As can be seen in the picture the filaments are lit but there is no sound. In a situation like this you can start from either end. I decided to start from the output and work my way back to determine what stage was bad. I assumed that the speaker and output transformer were good as they almost never go bad. Tubes, resistors and capacitors fail more often. If a tube has filaments that are not open, they usually either get weak or short between the electrodes. With the radio on, I touched a screwdriver to the input of the output tube (pin 5) and there was no hum. If this stage was working there would be a loud hum. Time to check the voltages on the output tube. I checked all the voltages to ground on the pins and the one that was way off was pin 8. It should measure 5.6 volts. I measured 40 volts, indicating that I should check the resistance of the Cathode resistor. I turned the radio off and what should of been 150 ohms was in the thousands of ohms. I didn't have a resistor of this value in that wattage so I replaced it with a 220 Ohm resistor. After replacing it, I turned the radio on and rechecked the voltage, it was close to the 5.6 volts. I turned it on and it worked great.

Step 5: Reassembly

Put the radio back together in reverse order and enjoy the rich sound of an old vacuum tube radio.

Step 6:

<p>You've got a great basic start. I've restored many old radios, and I always replace the power supply capacitors, regardless of whether or not the radio works. When they go bad, they do so gradually as the internal electrolyte dries out. The electrolytic capacitor that's fine today is still probably a half-century old and has at least one foot in the grave. Another thing to do as a standard is to clean the switch contacts and the potentiometers (volume and tone controls) with a quality electronic contact cleaner. A large (13.25oz.) aerosol can is under $10 and will service many, many radios and even modern gear when used sparingly. If you are going to get into this hobby, I recommend getting an old tube tester on EBay, and maybe an audio signal generator and signal tracer. The vintage Heathkit test equipment is still very available and cheap. And most of that equipment still has manuals available somewhere on line.</p>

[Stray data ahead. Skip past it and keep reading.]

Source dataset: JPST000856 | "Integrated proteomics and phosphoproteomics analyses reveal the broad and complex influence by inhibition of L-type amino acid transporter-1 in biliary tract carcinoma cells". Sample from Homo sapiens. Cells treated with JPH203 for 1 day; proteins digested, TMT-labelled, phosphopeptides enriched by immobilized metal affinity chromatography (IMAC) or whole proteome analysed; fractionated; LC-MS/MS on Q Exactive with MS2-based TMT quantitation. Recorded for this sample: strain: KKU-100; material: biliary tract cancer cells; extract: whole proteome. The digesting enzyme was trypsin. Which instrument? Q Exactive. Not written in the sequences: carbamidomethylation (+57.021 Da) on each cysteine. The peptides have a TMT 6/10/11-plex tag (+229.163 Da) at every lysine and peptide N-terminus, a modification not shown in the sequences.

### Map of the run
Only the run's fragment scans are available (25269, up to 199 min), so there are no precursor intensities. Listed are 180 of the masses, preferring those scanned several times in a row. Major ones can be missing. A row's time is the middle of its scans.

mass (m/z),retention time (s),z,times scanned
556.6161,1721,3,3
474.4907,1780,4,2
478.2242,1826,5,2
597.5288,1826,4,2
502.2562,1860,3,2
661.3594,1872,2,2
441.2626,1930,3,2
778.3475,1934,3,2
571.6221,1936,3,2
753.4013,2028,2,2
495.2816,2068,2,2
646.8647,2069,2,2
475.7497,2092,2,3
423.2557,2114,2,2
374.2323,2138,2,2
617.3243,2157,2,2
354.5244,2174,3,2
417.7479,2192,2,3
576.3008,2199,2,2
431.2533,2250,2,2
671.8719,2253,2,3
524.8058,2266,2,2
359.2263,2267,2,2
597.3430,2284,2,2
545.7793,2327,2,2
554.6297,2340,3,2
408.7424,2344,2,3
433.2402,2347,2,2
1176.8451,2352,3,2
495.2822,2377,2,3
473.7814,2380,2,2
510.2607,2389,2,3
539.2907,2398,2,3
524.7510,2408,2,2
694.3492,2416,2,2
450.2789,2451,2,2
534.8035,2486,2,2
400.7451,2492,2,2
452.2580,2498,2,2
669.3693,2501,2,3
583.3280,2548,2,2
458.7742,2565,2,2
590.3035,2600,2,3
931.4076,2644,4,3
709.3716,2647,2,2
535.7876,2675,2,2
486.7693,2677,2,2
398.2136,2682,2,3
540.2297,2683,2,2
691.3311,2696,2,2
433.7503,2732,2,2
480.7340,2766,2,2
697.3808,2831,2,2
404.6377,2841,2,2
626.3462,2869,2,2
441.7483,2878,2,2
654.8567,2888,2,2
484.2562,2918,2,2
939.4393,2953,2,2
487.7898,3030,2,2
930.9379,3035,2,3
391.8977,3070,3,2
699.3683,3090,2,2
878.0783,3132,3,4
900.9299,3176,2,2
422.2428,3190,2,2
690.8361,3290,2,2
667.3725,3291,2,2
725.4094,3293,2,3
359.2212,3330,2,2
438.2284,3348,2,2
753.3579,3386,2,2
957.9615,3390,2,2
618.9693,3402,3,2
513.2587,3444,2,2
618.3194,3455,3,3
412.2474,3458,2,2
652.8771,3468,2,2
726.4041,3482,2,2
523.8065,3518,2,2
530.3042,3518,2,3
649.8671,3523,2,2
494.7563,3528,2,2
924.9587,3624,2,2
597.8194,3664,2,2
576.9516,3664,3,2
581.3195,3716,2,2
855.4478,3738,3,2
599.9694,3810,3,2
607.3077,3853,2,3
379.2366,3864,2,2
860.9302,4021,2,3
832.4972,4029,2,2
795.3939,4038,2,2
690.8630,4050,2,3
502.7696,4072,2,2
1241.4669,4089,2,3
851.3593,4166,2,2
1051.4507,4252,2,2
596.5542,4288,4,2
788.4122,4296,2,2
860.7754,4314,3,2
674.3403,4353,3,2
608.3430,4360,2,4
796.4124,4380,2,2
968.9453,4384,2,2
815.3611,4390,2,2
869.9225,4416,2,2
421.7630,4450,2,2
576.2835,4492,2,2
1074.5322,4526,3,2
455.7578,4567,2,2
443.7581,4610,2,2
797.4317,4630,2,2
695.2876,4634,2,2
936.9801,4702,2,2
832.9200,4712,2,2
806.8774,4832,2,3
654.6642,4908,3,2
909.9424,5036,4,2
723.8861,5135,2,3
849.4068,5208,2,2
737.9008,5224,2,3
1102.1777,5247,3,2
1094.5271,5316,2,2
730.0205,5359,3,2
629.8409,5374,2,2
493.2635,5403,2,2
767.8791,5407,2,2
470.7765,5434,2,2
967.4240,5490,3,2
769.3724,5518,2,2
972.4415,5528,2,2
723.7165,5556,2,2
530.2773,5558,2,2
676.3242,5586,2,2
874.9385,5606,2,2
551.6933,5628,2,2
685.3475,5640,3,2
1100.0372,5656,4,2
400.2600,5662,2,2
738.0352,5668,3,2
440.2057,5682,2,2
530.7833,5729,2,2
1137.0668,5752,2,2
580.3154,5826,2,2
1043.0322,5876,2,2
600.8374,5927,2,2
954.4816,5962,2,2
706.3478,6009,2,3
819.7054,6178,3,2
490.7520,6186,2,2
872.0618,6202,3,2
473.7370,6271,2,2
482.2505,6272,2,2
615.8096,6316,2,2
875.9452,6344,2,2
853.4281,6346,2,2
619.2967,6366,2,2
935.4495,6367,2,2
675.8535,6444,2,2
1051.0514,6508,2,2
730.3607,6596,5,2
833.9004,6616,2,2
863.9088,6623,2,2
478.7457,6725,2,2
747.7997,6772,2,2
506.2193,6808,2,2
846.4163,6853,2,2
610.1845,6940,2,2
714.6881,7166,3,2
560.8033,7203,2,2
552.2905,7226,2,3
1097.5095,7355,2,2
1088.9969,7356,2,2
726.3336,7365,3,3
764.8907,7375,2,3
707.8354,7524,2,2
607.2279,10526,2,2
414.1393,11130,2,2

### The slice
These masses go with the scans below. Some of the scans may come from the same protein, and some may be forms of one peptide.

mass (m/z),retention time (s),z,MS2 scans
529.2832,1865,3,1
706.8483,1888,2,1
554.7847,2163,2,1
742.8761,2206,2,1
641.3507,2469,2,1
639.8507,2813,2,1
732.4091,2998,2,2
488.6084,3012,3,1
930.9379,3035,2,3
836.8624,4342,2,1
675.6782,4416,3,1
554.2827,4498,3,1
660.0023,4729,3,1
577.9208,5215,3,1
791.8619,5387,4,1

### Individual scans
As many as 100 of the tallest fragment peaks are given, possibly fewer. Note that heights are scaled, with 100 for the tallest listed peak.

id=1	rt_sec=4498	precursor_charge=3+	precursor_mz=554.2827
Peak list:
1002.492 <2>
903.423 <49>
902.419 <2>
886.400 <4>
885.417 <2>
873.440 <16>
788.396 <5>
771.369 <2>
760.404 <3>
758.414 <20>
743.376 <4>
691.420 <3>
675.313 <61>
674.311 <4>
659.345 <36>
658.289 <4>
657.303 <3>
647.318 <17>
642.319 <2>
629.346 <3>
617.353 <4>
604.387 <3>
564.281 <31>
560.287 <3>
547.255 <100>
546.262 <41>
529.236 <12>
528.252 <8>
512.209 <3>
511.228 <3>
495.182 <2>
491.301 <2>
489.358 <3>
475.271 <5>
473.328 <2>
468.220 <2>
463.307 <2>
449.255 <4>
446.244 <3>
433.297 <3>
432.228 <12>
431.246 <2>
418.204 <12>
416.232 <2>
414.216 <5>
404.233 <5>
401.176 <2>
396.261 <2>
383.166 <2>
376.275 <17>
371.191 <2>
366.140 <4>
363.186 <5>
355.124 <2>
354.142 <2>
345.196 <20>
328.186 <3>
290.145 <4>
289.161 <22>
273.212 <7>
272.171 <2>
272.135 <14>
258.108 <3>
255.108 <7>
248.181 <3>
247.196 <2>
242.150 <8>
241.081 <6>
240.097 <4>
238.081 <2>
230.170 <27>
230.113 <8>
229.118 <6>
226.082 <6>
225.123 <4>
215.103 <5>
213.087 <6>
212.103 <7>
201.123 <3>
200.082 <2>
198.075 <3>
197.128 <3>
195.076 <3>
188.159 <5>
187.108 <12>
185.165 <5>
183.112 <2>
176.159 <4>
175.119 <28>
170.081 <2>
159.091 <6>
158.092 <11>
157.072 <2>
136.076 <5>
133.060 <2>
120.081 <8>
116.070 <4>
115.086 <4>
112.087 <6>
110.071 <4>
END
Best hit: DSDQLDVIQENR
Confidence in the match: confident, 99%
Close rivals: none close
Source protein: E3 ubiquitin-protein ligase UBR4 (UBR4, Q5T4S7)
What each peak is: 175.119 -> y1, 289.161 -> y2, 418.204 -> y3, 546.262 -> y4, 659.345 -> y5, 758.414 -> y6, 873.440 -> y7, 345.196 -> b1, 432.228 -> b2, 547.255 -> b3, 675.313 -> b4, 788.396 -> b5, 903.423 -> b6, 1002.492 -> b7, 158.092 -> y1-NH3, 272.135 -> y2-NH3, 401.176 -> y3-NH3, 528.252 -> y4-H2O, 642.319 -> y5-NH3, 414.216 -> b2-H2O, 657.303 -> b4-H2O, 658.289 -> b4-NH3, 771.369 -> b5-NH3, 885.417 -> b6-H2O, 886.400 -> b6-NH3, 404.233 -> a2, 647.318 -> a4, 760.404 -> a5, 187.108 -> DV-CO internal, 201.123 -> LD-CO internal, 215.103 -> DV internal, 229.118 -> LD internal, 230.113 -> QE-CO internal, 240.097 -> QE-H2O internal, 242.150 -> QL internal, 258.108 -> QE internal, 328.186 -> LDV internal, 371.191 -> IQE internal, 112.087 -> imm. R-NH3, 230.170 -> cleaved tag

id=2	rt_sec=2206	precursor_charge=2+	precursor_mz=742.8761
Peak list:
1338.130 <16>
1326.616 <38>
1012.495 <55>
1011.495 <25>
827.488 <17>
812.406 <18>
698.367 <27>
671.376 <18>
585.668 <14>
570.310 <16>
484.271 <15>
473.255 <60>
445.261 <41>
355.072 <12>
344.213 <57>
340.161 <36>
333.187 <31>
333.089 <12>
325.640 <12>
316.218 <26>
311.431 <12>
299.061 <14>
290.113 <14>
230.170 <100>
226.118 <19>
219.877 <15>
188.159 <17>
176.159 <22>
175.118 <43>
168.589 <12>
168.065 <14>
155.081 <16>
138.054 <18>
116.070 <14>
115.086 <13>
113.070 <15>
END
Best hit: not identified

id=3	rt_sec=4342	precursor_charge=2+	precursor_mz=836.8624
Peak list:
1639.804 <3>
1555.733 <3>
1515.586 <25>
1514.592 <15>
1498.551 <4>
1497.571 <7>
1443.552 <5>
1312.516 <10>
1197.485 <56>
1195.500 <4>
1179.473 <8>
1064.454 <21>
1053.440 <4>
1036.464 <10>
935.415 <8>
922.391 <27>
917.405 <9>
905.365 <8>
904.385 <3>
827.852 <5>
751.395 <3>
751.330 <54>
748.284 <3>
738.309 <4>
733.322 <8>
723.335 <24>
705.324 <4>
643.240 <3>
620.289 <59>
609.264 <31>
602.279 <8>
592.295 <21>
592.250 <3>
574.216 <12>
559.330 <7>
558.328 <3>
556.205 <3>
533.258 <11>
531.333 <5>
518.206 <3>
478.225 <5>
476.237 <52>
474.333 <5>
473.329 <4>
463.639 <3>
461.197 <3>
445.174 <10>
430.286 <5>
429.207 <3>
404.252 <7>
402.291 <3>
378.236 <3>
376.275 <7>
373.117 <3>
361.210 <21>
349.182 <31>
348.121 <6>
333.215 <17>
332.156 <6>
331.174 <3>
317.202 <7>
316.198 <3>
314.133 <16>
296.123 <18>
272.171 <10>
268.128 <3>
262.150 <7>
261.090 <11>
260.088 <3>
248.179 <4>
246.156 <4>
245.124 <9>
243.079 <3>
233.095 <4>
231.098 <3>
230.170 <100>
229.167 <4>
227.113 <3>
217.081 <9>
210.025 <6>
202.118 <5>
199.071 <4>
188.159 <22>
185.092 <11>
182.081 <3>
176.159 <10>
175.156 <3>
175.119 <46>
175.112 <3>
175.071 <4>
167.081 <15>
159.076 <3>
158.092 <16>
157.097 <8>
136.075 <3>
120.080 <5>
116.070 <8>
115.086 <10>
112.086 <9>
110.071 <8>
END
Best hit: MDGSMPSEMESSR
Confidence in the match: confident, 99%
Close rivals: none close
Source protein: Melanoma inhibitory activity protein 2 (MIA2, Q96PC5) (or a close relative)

<p>Yes, I would totally agree. </p>
<p>Great writeup! I love those old tube radios - too bad they are getting very hard to find.</p>
<p>There are still lots of them on ebay. Not as many at swap meets as there were 20 years ago. Transistor radio collecting is a growing hobby too. Still lots of them around. </p>
I was surprised at how many are on eBay. I've looked occasionally nearby, but nothing much. When I was kid, they were everywhere.
I was told capacitors in old electronics should never be energized, much less tested. Does this apply only to the paper, leaky kind? Are those blue capacitors original to the radio or were they replaced? Thanks!
<p>The blue capacitors ones are modern ones. If they were original they would of been yellow (below chassis) or silver (above chassis in a can). As a rule, I assume all electrolytics are bad and replace them. Paper capacitors are less critical, but I would check the schematic and replace any paper capacitors that have &quot;high&quot; voltage (more than 50 volts DC) across them. Once the radio is playing and the tone is nice with no clicking or intermittant changing of volume, I would leave as many paper capacitors as possible to keep the radio as authentic as possible. Mica capacitors almost never go bad. It's good to have a capacitance meter to check and see if the values of the paper capacitors have changed from the value they are stamped with. </p>
I'm a fan of old radio shows and I also love these old radios. Thank you for sharing.